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School-funding formula illogical and inequitable - Pacific Research Institute

School-funding formula illogical and inequitable

Concern has been mounting over how the state’s budget deficit will impact education funding.

The California Teachers Association, along with state Superintendent of Public Instruction Jack O’Connell, claims California’s per-pupil funding now ranks 47th nationally. Most experts agree California is around the middle of the pack, including the CTA’s own parent organization, the National Education Association.

But what matters to most California parents isn’t how much other states are spending — it’s the results their children’s school districts are getting compared to other school districts in California.On that front, California is doing poorly. It’s not because there’s too little funding. It’s because the state’s school-financing system is illogical and inequitable.

The California School Finance Center database — a new project from the Pacific Research Institute and Just for the Kids-California that compiles data from a dozen California Department of Education sources — helps shed some much-needed light on this reality. The database is designed to help parents and policymakers find out how their local districts stack up.

The data show some glaring discrepancies among similar school districts. In Ventura County, for instance, a majority of students in both Simi Valley Unified and Moorpark Unified scored proficient in English and math on the California Standards Test. But Simi Valley receives nearly $1,400 more per student — $10,579, compared to Pleasant Valley’s $9,198. In spite of receiving less funding and enrolling more English learners and low-income students, Moorpark posted better English and math proficiency rates. Conventional wisdom suggests that districts with more money perform better, but that’s not always the case.

More students in Santa Paula Elementary are proficient in English and math than in Oxnard Elementary. Yet, Santa Paula enrolls more low-income students and English learners than Oxnard, and receives about $500 less per student — $10,956 compared to Oxnard’s $11,414.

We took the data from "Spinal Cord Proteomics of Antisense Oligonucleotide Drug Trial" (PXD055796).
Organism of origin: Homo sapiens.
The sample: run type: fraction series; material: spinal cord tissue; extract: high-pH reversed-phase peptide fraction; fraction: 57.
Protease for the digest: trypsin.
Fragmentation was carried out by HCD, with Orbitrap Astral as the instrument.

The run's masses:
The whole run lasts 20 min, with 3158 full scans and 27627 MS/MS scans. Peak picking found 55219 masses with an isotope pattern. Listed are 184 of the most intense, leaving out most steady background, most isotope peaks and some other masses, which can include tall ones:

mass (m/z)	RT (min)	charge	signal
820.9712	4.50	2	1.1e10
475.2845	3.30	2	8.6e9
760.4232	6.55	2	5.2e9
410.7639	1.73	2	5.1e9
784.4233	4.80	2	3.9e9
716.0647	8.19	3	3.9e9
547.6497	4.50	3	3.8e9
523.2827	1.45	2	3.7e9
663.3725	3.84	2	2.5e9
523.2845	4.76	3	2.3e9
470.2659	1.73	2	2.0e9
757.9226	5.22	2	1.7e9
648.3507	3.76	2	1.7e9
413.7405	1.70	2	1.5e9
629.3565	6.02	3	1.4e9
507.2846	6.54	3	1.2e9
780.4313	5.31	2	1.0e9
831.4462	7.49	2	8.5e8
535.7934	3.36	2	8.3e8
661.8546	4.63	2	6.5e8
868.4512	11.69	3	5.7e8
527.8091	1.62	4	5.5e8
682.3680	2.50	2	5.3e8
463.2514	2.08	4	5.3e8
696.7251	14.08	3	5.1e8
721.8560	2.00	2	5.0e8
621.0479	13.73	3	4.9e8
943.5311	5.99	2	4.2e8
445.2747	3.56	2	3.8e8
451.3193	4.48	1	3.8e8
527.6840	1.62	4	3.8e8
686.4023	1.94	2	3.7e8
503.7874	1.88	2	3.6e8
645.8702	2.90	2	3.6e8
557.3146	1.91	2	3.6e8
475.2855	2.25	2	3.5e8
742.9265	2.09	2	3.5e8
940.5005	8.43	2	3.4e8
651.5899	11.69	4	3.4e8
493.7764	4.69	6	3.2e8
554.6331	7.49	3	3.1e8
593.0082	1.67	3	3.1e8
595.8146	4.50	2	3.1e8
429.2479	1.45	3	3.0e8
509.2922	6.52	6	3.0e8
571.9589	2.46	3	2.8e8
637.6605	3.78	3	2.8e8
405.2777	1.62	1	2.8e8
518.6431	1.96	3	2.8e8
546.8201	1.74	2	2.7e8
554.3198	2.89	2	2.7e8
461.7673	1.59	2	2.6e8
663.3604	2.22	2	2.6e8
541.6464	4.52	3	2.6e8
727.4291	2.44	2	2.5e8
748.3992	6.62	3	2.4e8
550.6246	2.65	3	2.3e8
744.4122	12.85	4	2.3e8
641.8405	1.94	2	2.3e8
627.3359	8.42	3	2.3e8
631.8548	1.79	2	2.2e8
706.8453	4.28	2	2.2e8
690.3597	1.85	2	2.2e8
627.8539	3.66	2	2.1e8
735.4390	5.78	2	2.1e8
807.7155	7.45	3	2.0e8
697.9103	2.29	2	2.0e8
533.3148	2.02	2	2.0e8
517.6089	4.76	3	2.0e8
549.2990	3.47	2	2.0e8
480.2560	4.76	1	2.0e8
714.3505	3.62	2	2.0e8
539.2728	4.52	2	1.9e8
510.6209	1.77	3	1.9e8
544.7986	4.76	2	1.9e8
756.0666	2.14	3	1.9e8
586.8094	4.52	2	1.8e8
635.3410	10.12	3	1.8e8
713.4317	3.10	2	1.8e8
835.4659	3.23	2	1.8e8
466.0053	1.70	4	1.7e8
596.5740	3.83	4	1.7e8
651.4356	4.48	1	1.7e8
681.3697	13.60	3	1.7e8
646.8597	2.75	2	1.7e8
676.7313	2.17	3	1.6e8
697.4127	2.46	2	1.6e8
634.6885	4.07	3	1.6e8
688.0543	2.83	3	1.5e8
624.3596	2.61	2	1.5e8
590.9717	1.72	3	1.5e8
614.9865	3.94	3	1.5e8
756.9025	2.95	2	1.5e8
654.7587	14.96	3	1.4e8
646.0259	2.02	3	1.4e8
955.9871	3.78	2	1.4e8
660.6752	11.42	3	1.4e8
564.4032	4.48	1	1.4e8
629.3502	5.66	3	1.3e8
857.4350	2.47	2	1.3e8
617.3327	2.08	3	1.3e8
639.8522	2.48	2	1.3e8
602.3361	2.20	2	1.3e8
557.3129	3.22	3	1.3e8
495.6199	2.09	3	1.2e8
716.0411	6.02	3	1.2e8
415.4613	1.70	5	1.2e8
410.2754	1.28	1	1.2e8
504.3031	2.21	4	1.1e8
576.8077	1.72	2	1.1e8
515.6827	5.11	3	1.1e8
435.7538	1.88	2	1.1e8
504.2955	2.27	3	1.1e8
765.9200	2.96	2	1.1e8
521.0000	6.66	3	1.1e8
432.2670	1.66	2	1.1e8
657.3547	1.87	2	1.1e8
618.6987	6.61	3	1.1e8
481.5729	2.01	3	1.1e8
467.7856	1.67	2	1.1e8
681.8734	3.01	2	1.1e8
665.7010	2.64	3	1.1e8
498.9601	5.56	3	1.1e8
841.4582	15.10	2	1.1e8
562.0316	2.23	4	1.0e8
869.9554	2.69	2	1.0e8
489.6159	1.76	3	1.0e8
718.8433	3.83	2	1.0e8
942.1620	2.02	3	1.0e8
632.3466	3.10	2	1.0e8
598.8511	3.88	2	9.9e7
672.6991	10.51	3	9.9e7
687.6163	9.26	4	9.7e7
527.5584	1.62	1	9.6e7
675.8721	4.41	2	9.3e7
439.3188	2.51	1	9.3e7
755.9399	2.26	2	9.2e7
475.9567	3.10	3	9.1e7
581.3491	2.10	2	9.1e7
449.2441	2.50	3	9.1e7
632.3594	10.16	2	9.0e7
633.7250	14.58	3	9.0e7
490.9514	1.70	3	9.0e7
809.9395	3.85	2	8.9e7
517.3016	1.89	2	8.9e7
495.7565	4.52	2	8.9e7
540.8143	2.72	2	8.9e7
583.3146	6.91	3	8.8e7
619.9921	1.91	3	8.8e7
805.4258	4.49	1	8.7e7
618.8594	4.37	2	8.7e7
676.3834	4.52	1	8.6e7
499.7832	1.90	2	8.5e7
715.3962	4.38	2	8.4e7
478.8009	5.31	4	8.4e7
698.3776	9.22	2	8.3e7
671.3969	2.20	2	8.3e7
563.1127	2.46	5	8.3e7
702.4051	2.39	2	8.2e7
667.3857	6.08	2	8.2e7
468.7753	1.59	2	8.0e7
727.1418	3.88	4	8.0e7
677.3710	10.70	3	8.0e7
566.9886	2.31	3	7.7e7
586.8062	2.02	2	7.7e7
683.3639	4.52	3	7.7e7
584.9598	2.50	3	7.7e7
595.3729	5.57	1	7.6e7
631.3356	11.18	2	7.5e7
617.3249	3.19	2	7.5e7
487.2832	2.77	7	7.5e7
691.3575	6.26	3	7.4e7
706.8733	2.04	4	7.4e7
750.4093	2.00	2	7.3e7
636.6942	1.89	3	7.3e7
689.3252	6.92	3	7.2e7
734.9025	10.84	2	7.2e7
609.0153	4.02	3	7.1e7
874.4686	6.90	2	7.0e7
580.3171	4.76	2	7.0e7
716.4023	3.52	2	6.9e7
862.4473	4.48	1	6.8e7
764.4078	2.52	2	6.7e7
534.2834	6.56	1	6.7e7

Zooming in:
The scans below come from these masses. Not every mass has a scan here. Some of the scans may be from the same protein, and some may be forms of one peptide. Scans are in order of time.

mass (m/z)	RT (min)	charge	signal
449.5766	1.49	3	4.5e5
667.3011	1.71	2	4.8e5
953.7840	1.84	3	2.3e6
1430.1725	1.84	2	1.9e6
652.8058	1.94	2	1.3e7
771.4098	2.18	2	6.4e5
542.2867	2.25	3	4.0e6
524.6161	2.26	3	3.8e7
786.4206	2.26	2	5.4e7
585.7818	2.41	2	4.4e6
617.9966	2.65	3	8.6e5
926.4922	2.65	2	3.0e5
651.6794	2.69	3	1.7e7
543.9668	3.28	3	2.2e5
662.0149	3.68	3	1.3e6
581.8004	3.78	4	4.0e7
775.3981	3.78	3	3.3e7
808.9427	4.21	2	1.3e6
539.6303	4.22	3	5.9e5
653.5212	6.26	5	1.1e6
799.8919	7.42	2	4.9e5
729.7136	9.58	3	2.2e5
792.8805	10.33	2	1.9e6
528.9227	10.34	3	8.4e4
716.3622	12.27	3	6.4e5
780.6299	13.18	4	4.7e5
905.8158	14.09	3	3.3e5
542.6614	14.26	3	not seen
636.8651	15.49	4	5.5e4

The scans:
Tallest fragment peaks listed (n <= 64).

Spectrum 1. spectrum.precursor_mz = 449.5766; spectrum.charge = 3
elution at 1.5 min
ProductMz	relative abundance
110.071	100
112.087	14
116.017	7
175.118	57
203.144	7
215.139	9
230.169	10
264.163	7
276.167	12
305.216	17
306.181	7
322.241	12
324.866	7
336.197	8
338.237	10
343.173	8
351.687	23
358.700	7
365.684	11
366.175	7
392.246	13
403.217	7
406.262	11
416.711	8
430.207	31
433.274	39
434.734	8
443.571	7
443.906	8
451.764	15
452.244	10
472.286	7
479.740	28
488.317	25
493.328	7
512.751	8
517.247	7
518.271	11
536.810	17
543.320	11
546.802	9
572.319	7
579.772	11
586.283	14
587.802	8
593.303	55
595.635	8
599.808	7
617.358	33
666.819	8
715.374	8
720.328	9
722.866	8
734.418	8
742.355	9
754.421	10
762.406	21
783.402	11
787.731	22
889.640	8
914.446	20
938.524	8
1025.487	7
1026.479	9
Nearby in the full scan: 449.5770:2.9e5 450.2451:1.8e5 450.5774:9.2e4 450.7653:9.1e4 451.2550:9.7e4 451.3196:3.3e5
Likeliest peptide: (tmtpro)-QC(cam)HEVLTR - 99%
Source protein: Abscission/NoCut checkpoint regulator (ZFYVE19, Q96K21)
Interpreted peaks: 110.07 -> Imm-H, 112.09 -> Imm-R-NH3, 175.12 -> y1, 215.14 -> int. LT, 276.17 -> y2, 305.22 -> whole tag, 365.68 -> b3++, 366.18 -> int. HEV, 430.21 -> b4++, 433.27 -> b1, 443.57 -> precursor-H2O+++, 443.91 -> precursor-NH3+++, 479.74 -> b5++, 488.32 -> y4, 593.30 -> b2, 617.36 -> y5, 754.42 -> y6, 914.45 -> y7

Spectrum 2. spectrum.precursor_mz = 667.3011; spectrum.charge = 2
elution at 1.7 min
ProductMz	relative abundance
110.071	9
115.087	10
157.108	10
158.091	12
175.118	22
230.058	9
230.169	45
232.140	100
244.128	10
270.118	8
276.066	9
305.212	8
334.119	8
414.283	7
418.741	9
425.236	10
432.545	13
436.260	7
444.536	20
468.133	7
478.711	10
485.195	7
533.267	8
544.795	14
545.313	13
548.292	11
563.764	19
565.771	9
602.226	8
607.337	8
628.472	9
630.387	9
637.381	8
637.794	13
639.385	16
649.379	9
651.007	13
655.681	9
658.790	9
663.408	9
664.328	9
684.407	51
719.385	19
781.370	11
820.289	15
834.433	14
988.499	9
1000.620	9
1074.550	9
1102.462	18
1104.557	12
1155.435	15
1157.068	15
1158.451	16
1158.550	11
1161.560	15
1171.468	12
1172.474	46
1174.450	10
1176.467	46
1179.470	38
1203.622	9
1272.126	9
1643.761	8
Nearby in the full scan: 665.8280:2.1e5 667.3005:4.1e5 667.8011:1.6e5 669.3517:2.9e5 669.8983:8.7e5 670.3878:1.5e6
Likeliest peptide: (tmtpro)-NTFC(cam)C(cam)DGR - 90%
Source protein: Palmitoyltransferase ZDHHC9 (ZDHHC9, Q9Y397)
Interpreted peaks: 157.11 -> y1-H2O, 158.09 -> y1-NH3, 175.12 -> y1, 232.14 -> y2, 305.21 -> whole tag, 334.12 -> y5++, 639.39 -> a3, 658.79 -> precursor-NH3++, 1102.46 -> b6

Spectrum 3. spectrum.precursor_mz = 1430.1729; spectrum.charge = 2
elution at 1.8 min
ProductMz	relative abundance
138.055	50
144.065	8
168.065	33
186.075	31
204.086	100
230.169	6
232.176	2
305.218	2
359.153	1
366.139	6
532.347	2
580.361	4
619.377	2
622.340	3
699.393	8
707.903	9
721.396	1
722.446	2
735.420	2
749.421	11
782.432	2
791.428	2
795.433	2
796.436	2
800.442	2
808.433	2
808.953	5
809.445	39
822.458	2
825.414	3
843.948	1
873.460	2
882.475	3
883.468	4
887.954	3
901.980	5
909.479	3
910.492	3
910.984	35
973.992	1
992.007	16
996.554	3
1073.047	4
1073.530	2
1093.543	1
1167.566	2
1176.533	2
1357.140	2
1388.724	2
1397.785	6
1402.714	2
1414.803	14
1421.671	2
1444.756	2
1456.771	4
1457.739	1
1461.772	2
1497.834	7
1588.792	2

Taxpayers are entitled to wonder why their school districts may be spending more money for inferior results. So are other Californians.

Statewide, school districts where a majority of students is not proficient outnumber those where a majority is proficient by about three to one. In fact, average student proficiency rates in English and math at the state’s bottom 20 revenue districts, which average $8,900 in funding per student, are actually higher than proficiency rates at the top 20 revenue districts, which average more than $19,200 in funding per student.

State and local per-student funding should also be higher in districts that enroll children whose educational needs make them more expensive to educate, such as low-income students or English-learners. Yet on average, state and local funding actually decreases as the proportions of these children increase.

Such funding disparities can translate into hundreds of thousands of dollars less for classrooms with the greatest need for additional teachers, books and intensive instruction programs.

Money does matter when it comes to public school performance, but just as important is how effectively that money is used. The California School Finance Center database is designed to present the most complete picture possible of how much funding public school districts and charter schools receive — and how well they perform. With the database, it is now easier to identify which public school districts and charter schools are making the most of every education dollar and emulate their success.

Nothing contained in this blog is to be construed as necessarily reflecting the views of the Pacific Research Institute or as an attempt to thwart or aid the passage of any legislation.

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